Director Ivan Sen's sequel to Mystery Road,Goldstone which may or may not precede the 2018 spin-off miniseries Mystery Road since Swan confides here to hooker Pinky (Southbound's Kate Beahan) that his daughter has passed away although she is alive in the miniseries (although in that show, he also initially lies about having kid at all) has good, low-key lead performances by Pedersen and Russell but overall feels shallower and less compelling than either entry bookending it. The cultural concerns versus industrial and economic expansion conflict is very basic, as are the relationships between the parties involved Wenham's arrogant but waffling executive, Lewis' blithely corrupt local, and Weaver almost parodying some of her villainous turns as an apple pie-bearing slimy politician as the film rushes to turn the outback into the wild west for a shootout finale. The cinematography of barren, almost lunar desert landscapes is as gorgeous as the settings are gritty the rooms in the motel Swan checks are actually separate motor homes without wheels and drone photography is used not only to explore the landscape but also for coverage of the climactic shootout overhead as Swan and Josh maneuver a maze of portable buildings amidst mine workers trying to merely avoid rather than escape involvement during the gunfire. The corporate conspiracy just sort of falls apart with only the hint of a threat from Swan and Josh, as one character seems to recover their social conscience, another writes it off as not worth the risk for comparatively small gains, and another just seems to become exhausted trying to dispose of a paper trail. Fans of the film and miniseries may want to check out Goldstone but others may want to skip from the first to the spinoff.


Shot with the Red Epic camera, Goldstone looks spectacular on Lightyear's 1080p24 MPEG-4 AVC 2.40:1 widescreen BD50 encode with rugged skin textures, landscape features, and sunburnt color timing in both expansive wide shots and macro detail.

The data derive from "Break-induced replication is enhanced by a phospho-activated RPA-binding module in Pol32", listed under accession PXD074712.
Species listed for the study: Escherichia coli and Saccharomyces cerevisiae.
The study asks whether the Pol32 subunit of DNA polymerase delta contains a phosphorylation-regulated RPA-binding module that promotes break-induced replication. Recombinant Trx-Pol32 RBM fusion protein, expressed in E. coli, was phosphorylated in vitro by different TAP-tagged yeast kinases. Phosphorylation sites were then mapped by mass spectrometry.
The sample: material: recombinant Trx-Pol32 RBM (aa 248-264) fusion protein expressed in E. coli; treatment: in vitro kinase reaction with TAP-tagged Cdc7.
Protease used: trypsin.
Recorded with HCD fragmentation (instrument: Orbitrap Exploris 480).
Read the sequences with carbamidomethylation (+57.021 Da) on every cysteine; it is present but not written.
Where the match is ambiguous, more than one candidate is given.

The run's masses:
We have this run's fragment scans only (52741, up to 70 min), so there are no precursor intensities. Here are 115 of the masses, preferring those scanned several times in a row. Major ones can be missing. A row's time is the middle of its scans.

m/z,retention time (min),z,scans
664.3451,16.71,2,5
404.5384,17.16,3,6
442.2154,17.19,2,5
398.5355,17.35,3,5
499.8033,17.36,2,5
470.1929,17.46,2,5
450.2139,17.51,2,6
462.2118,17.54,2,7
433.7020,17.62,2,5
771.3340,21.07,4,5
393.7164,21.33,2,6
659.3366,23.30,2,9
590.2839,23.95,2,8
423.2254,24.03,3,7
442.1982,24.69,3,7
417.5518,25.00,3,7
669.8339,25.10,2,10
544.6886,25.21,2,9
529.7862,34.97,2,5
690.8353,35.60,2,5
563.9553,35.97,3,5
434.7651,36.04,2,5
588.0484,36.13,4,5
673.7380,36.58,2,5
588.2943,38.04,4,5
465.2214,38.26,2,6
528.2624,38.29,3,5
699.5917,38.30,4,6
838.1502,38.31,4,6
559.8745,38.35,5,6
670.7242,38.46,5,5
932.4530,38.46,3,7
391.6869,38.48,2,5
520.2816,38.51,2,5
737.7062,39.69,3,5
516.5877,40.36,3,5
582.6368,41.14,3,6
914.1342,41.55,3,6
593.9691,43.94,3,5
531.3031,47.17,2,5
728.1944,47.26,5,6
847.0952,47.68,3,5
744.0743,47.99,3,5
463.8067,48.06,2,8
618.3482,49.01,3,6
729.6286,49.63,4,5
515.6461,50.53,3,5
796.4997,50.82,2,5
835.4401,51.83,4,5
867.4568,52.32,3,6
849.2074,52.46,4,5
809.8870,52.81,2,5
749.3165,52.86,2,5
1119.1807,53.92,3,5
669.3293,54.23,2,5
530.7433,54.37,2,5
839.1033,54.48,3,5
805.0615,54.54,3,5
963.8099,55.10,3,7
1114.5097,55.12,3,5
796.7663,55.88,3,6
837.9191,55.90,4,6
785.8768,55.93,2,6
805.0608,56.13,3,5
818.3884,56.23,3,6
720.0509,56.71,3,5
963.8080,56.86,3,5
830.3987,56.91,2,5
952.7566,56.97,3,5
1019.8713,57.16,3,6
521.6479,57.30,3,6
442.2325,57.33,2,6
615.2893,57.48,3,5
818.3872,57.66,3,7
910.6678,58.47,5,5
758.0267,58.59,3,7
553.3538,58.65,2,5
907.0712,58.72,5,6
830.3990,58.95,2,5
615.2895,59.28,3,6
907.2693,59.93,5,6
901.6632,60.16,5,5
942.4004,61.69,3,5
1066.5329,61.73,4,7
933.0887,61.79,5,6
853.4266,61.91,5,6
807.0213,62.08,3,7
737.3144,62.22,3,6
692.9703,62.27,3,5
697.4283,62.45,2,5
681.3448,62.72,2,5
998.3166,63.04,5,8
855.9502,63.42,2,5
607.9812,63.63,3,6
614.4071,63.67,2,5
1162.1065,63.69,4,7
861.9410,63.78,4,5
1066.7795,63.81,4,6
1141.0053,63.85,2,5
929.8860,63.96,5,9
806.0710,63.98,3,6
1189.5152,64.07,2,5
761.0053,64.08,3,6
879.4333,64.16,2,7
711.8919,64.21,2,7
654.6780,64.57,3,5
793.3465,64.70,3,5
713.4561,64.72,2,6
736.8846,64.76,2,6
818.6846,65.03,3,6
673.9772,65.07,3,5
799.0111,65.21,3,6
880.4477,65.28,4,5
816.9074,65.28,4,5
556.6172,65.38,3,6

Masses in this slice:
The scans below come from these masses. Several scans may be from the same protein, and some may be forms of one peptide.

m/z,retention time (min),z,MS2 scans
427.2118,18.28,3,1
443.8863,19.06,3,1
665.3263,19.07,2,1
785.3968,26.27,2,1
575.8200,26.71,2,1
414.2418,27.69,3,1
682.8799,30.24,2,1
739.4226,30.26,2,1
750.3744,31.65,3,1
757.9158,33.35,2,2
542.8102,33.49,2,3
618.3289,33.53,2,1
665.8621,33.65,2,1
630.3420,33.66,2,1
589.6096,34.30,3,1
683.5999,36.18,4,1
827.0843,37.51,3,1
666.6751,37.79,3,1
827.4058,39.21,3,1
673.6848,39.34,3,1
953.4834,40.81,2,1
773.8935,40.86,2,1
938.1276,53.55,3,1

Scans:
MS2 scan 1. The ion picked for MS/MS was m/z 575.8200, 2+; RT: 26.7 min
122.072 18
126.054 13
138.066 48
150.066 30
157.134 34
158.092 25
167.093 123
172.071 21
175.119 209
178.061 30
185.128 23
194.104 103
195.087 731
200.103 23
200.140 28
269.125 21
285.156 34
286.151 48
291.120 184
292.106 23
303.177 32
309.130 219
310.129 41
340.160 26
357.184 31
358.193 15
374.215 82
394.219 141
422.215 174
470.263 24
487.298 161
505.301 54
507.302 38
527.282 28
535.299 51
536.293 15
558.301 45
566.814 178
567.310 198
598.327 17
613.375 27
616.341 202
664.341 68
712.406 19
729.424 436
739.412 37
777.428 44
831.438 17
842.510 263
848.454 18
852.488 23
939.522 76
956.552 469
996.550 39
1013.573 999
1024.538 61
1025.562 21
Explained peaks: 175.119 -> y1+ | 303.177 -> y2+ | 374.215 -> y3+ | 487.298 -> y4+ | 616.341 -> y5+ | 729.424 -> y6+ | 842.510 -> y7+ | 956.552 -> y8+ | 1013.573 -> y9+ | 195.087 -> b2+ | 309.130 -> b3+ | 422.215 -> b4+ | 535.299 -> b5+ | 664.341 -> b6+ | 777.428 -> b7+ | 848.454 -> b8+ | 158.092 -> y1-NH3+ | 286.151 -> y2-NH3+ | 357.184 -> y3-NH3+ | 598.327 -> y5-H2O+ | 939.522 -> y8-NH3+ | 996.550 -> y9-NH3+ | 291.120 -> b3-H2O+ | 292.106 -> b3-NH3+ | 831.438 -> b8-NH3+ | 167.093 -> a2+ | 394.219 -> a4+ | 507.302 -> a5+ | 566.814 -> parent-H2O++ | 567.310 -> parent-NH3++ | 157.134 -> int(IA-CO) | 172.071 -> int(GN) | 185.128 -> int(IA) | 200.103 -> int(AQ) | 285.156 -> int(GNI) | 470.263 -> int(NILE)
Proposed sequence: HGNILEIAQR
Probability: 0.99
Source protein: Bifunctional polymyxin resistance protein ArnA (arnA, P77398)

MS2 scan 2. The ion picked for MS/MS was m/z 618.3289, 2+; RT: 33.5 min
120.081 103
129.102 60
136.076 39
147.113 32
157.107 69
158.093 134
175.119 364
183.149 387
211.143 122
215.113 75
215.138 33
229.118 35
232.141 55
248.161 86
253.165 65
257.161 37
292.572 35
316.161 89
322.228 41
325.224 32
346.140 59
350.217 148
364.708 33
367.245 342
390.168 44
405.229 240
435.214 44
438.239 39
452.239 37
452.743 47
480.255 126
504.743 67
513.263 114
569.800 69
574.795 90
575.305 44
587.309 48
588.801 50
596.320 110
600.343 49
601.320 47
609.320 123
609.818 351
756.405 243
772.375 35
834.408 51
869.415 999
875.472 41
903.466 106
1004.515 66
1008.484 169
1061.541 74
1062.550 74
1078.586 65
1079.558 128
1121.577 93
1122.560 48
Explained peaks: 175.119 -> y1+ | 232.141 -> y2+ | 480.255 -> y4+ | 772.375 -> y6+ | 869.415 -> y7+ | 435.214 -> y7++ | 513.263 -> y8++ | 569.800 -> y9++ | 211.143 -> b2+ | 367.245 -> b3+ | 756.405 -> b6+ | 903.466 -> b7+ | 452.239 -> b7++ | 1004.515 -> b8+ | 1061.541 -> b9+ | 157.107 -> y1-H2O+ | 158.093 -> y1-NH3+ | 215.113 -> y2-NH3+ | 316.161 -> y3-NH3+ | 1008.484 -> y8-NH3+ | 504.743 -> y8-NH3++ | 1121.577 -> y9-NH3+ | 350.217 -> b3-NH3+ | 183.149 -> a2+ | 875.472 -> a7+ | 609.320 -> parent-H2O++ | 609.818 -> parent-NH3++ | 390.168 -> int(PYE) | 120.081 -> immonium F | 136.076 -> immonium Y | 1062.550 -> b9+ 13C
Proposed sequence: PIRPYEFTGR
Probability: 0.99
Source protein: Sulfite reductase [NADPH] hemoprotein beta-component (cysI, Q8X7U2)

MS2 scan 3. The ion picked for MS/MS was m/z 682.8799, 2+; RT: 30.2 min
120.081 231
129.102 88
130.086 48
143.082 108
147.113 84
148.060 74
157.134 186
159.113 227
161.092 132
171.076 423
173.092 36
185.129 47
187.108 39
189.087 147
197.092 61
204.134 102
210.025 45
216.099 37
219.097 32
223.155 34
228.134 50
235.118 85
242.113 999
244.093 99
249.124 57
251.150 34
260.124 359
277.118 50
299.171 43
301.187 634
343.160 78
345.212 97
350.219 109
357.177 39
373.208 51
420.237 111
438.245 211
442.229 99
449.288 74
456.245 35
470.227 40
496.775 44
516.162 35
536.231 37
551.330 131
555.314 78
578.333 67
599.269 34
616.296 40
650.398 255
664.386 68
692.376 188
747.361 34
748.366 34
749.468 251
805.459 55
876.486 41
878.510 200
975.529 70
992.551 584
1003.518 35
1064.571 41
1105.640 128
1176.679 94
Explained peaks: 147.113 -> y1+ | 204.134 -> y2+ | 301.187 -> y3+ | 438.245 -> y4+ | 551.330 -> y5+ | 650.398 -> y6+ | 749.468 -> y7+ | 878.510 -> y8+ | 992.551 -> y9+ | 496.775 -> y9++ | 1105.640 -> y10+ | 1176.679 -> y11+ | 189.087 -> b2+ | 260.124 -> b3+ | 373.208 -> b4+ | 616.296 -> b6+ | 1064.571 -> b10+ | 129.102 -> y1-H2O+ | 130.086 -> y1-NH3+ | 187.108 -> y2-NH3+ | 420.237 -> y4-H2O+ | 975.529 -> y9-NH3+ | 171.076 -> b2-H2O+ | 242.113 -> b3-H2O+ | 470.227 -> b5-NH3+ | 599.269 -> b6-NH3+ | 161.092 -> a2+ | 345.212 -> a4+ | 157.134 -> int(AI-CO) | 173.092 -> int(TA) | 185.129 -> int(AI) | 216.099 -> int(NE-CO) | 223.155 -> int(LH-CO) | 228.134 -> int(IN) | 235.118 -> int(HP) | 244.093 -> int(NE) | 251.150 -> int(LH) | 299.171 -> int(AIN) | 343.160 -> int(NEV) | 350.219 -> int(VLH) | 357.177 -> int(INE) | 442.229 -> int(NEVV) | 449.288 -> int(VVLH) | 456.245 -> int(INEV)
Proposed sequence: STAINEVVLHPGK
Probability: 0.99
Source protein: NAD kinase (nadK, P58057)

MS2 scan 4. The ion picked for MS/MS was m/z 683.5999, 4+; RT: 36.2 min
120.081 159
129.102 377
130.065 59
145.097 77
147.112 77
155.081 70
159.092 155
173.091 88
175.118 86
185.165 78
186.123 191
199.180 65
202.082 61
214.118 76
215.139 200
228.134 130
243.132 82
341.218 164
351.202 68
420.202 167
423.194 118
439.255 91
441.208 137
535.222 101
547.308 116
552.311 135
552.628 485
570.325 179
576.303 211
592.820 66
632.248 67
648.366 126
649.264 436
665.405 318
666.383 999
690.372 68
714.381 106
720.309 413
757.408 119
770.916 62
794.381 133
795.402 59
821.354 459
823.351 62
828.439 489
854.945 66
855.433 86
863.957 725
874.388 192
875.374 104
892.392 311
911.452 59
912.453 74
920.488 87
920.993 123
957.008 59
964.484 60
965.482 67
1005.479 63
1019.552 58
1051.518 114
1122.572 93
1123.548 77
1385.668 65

The disc comes with both lossless DTS-HD Master Audio 5.1 and Dolby Digital 5.1 tracks. Both are front oriented during intimate dialogue scenes with surrounds used early on for sparse atmosphere while the tracks become more active as the film moves on to action. The lossless track has the most depth and presence, with the bass really felt in the dynamiting of a mass of rock in the mine's quarry. Unfortunately, no captions or subtitle options are available, but the dialogue is intelligible for those who are accustomed to Australian accents.


Extras are rather insubstantial, consisting of EPK-type short interviews with talking heads of Sen, Pedersen, Russell, Weaver, and Wenham popping in throughout each of the featurettes in spite of the focus suggested by their titles: the character profile "Detective Jay Swan" (2:02), and interviews with actor Alex Russell (1:34), actress Jacki Weaver (1:27), and writer/director/cinematographer/editor/composer Ivan Sen (1:45), as well as "The Corruption of Goldstone" (1:57), and "Indigenous Peoples of Australia" (2:01). The disc also includes two trailers for the film (1:25 + 1:58).


Fans of Mystery Road and miniseries spinoff may want to check out Goldstone, but others may want to skip from the first to the spinoff.